Europe’s largest biomedical research institute has warned that a hard or “no deal” Brexit “could cripple UK science”, after an overwhelming majority of its scientists said that such an outcome would have a very negative impact on the sector.
A survey of more than 1,000 academics at the Francis Crick Institute found that 97 per cent thought that a hard or no-deal Brexit would be bad for UK science, with 76 per cent claiming that it would have a “very negative” impact. Meanwhile, 82 per cent said that they thought that such an outcome would be negative or very negative for science across the European Union and 70 per cent said that it would be bad for international science more widely.
Just 10 per cent of scientists said that they were confident about the future of UK science and only 4 per cent thought that the UK government was committed to getting a good deal for science. A meagre 3 per cent said that they thought the scientific community was being listened to and represented in Brexit discussions.
The majority of Crick scientists (51 per cent) said that they were less likely to look within the UK for their next role, with a quarter (25 per cent) stating that they were “much less likely” to remain in the country.
Just 7 per cent said that they were confident that the UK would continue to attract top scientific talent, while 4 per cent said that they were confident when it came to science funding. Only 12 per cent of scientists said that they were confident that they would be able to collaborate with EU institutions or companies after Brexit.
Meanwhile, 29 Nobel Prize-winning scientists from across Europe have written to UK prime minister Theresa May and European Commission president Jean-Claude Juncker to advocate a Brexit deal that allows the “closest possible cooperation between the UK and the EU” to preserve scientific research. The letter was led by Venki Ramakrishnan, president of the Royal Society.
Sir Paul Nurse, director of the Crick and one of the letter’s signatories, said that the survey results reveal “the depth of feeling amongst scientists that a hard Brexit will seriously damage UK research and that the government is not paying enough attention to science in the Brexit negotiations”.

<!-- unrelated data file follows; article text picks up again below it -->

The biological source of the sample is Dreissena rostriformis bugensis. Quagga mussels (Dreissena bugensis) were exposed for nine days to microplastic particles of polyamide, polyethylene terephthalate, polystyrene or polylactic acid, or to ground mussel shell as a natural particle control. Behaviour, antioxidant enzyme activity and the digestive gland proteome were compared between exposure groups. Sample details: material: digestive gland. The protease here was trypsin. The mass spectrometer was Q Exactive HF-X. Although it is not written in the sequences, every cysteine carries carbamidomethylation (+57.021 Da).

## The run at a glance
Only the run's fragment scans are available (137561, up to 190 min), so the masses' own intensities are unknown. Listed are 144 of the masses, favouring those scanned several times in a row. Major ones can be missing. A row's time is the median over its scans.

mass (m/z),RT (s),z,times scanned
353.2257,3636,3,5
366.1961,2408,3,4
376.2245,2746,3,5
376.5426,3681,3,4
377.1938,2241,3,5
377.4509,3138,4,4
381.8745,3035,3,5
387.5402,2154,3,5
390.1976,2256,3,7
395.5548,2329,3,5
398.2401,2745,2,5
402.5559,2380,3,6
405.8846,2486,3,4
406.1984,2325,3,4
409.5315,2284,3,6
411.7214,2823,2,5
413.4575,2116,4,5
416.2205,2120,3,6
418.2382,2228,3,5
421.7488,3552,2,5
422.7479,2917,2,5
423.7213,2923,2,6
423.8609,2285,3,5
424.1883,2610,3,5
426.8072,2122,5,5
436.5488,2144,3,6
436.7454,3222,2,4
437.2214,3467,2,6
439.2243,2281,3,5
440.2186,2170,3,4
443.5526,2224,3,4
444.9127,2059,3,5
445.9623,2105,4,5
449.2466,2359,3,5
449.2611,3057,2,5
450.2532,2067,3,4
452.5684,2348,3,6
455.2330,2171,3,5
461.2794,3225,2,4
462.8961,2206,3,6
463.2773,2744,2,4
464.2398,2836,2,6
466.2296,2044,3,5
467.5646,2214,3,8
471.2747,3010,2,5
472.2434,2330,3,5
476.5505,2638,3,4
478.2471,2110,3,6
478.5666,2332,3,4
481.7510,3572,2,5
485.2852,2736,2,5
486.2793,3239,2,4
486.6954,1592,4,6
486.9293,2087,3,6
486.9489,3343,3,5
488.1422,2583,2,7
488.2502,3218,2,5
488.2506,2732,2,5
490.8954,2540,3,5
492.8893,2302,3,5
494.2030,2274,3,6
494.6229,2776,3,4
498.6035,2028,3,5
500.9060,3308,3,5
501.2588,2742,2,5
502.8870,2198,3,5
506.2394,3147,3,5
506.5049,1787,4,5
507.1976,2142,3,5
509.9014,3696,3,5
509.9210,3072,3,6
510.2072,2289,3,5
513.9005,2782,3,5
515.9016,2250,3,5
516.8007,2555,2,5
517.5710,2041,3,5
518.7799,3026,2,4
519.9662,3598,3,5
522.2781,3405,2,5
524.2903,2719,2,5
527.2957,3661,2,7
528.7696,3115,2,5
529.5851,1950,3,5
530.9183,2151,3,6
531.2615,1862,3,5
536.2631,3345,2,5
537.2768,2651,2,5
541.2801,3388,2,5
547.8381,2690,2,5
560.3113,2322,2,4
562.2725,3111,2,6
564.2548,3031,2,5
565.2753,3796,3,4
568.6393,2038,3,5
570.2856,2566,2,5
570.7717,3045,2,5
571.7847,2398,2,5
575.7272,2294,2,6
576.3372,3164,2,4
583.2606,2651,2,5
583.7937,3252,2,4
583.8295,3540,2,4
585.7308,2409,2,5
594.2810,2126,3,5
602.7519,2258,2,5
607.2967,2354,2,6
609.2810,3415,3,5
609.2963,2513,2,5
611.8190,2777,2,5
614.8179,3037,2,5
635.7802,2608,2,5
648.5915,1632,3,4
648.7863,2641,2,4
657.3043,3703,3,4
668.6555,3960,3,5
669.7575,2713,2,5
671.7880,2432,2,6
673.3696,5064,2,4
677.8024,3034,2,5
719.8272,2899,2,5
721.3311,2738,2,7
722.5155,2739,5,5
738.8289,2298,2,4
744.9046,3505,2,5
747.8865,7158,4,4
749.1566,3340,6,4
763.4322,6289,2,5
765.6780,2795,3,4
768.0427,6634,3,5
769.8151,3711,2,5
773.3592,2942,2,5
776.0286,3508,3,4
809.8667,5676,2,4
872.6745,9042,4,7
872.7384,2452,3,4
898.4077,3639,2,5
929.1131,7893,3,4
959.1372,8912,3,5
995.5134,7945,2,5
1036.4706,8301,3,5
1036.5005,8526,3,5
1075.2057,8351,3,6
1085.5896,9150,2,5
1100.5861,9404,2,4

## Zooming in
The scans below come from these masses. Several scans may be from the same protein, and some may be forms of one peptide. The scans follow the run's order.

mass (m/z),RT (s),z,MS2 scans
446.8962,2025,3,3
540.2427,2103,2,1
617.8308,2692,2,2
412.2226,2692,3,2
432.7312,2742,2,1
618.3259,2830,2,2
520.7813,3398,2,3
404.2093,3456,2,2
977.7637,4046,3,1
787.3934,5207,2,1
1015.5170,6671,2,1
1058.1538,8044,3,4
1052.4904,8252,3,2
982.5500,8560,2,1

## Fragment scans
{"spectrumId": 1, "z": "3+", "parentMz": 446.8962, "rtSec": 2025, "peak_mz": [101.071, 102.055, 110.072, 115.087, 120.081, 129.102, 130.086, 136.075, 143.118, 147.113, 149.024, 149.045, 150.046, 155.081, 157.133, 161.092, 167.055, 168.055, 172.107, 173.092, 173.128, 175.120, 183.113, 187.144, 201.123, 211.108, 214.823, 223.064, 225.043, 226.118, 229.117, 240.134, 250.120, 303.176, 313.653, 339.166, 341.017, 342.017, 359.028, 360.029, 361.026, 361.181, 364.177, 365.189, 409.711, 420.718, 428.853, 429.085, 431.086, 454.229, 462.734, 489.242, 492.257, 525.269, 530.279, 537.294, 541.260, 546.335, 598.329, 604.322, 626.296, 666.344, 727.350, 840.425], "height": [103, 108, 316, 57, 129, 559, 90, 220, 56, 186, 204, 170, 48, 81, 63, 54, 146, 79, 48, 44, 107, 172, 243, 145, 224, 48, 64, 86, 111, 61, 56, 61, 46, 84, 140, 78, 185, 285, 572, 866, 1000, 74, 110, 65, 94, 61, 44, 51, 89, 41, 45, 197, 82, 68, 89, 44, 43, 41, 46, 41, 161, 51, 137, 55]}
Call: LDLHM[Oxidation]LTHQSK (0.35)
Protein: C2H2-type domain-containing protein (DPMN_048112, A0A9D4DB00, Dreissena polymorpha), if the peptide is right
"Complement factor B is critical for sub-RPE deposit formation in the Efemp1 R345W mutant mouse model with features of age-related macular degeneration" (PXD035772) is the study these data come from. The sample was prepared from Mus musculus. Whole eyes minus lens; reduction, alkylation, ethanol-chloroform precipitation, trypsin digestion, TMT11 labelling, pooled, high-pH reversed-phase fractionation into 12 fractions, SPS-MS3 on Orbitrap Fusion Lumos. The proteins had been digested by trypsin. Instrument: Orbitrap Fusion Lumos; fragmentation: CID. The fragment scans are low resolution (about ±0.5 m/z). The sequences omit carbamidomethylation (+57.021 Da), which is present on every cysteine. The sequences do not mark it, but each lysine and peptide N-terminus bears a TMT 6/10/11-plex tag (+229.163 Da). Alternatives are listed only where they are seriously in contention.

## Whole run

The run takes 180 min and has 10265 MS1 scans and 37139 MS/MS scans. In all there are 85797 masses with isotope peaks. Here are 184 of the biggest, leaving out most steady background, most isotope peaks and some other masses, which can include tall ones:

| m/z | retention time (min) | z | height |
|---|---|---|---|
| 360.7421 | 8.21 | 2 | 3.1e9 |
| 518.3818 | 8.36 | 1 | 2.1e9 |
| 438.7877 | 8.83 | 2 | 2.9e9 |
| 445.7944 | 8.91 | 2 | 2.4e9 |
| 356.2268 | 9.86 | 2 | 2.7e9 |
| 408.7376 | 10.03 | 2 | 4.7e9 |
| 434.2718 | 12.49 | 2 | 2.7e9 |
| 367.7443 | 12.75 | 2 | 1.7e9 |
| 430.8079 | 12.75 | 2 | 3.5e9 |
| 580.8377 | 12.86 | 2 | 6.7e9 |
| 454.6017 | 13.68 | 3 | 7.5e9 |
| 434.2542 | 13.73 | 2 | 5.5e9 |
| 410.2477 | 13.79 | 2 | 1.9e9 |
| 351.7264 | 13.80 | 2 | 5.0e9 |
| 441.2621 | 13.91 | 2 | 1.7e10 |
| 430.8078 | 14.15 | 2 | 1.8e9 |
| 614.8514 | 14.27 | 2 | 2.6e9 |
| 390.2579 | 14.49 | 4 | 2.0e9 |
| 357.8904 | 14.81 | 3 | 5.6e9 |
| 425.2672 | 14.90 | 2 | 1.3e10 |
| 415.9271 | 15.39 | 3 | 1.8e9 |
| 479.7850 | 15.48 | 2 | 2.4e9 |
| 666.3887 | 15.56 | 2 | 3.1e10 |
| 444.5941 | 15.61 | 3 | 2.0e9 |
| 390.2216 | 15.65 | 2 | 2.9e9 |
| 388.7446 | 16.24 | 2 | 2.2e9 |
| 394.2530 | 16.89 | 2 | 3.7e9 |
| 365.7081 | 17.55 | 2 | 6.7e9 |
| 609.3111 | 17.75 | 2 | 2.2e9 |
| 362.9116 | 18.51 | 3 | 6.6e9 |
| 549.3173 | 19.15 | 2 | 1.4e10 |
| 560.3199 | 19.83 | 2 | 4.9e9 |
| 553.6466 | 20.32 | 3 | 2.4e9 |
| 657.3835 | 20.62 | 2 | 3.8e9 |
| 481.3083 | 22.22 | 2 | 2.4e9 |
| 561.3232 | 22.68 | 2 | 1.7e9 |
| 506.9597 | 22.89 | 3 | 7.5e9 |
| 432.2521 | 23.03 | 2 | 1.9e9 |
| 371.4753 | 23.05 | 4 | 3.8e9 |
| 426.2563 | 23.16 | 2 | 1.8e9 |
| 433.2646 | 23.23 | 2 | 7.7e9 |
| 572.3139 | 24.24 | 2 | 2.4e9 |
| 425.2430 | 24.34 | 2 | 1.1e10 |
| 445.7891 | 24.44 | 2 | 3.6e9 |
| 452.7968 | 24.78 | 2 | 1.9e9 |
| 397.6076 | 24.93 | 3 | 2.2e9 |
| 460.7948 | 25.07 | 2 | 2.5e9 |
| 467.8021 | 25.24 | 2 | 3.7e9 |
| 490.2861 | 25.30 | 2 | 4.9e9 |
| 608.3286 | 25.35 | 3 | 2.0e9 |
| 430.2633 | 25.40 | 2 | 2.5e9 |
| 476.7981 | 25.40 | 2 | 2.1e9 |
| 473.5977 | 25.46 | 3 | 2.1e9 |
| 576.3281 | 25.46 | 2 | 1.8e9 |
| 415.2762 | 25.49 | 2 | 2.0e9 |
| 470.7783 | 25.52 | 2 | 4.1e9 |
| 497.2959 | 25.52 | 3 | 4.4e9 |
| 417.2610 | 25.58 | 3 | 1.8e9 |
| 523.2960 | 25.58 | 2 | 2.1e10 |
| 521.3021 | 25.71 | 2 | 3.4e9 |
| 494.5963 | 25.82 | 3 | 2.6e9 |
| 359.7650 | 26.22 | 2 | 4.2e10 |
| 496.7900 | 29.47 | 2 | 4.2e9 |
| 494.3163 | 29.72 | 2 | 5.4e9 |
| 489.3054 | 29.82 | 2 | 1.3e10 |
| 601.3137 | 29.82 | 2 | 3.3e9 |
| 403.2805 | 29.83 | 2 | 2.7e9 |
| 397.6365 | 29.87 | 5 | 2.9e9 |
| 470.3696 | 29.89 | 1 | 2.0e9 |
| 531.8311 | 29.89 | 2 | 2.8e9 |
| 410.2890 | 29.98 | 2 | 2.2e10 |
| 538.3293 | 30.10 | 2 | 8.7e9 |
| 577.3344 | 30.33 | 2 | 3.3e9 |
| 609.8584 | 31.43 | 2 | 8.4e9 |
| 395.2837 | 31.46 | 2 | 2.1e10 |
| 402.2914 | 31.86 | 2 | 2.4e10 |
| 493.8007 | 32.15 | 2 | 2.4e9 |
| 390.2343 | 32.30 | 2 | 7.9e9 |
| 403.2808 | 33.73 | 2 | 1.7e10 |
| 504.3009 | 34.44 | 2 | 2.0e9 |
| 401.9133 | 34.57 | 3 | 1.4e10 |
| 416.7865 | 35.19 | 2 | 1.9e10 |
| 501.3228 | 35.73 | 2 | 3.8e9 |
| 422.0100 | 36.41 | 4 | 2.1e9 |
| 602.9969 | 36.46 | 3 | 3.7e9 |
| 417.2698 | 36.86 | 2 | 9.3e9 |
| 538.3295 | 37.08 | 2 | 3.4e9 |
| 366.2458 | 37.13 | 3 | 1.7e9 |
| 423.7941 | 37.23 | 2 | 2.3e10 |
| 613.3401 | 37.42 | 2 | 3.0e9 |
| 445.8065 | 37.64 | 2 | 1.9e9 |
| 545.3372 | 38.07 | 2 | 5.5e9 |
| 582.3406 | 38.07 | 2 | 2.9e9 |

“Science and research matter for the UK’s economic growth, for the nation’s health and quality of life, and for the environment. The overwhelming negativity of scientists towards a hard Brexit should be a wake-up call to the country and the government,” he said.
“A hard Brexit could cripple UK science and the government needs to sit up and listen. We need a deal that replaces the science funding lost because of Brexit, that preserves freedom of movement for talented scientists and that makes them feel welcome in this country.”
Beth Thompson, head of UK and EU policy at the Wellcome Trust, said that a no-deal Brexit would damage scientific collaborations across Europe and “jeopardise the UK’s relationship with its most important research partner”.
“UK researchers publish more papers with EU collaborators than anywhere else,” she said. “Once there’s a deal, the UK and EU must come to a mutually beneficial agreement on science as quickly as possible to reduce uncertainty for researchers.
“This includes ensuring that skilled scientists, technicians and their families can continue to live and work across Europe, protecting funding and cooperating on regulations that support cross-border research.”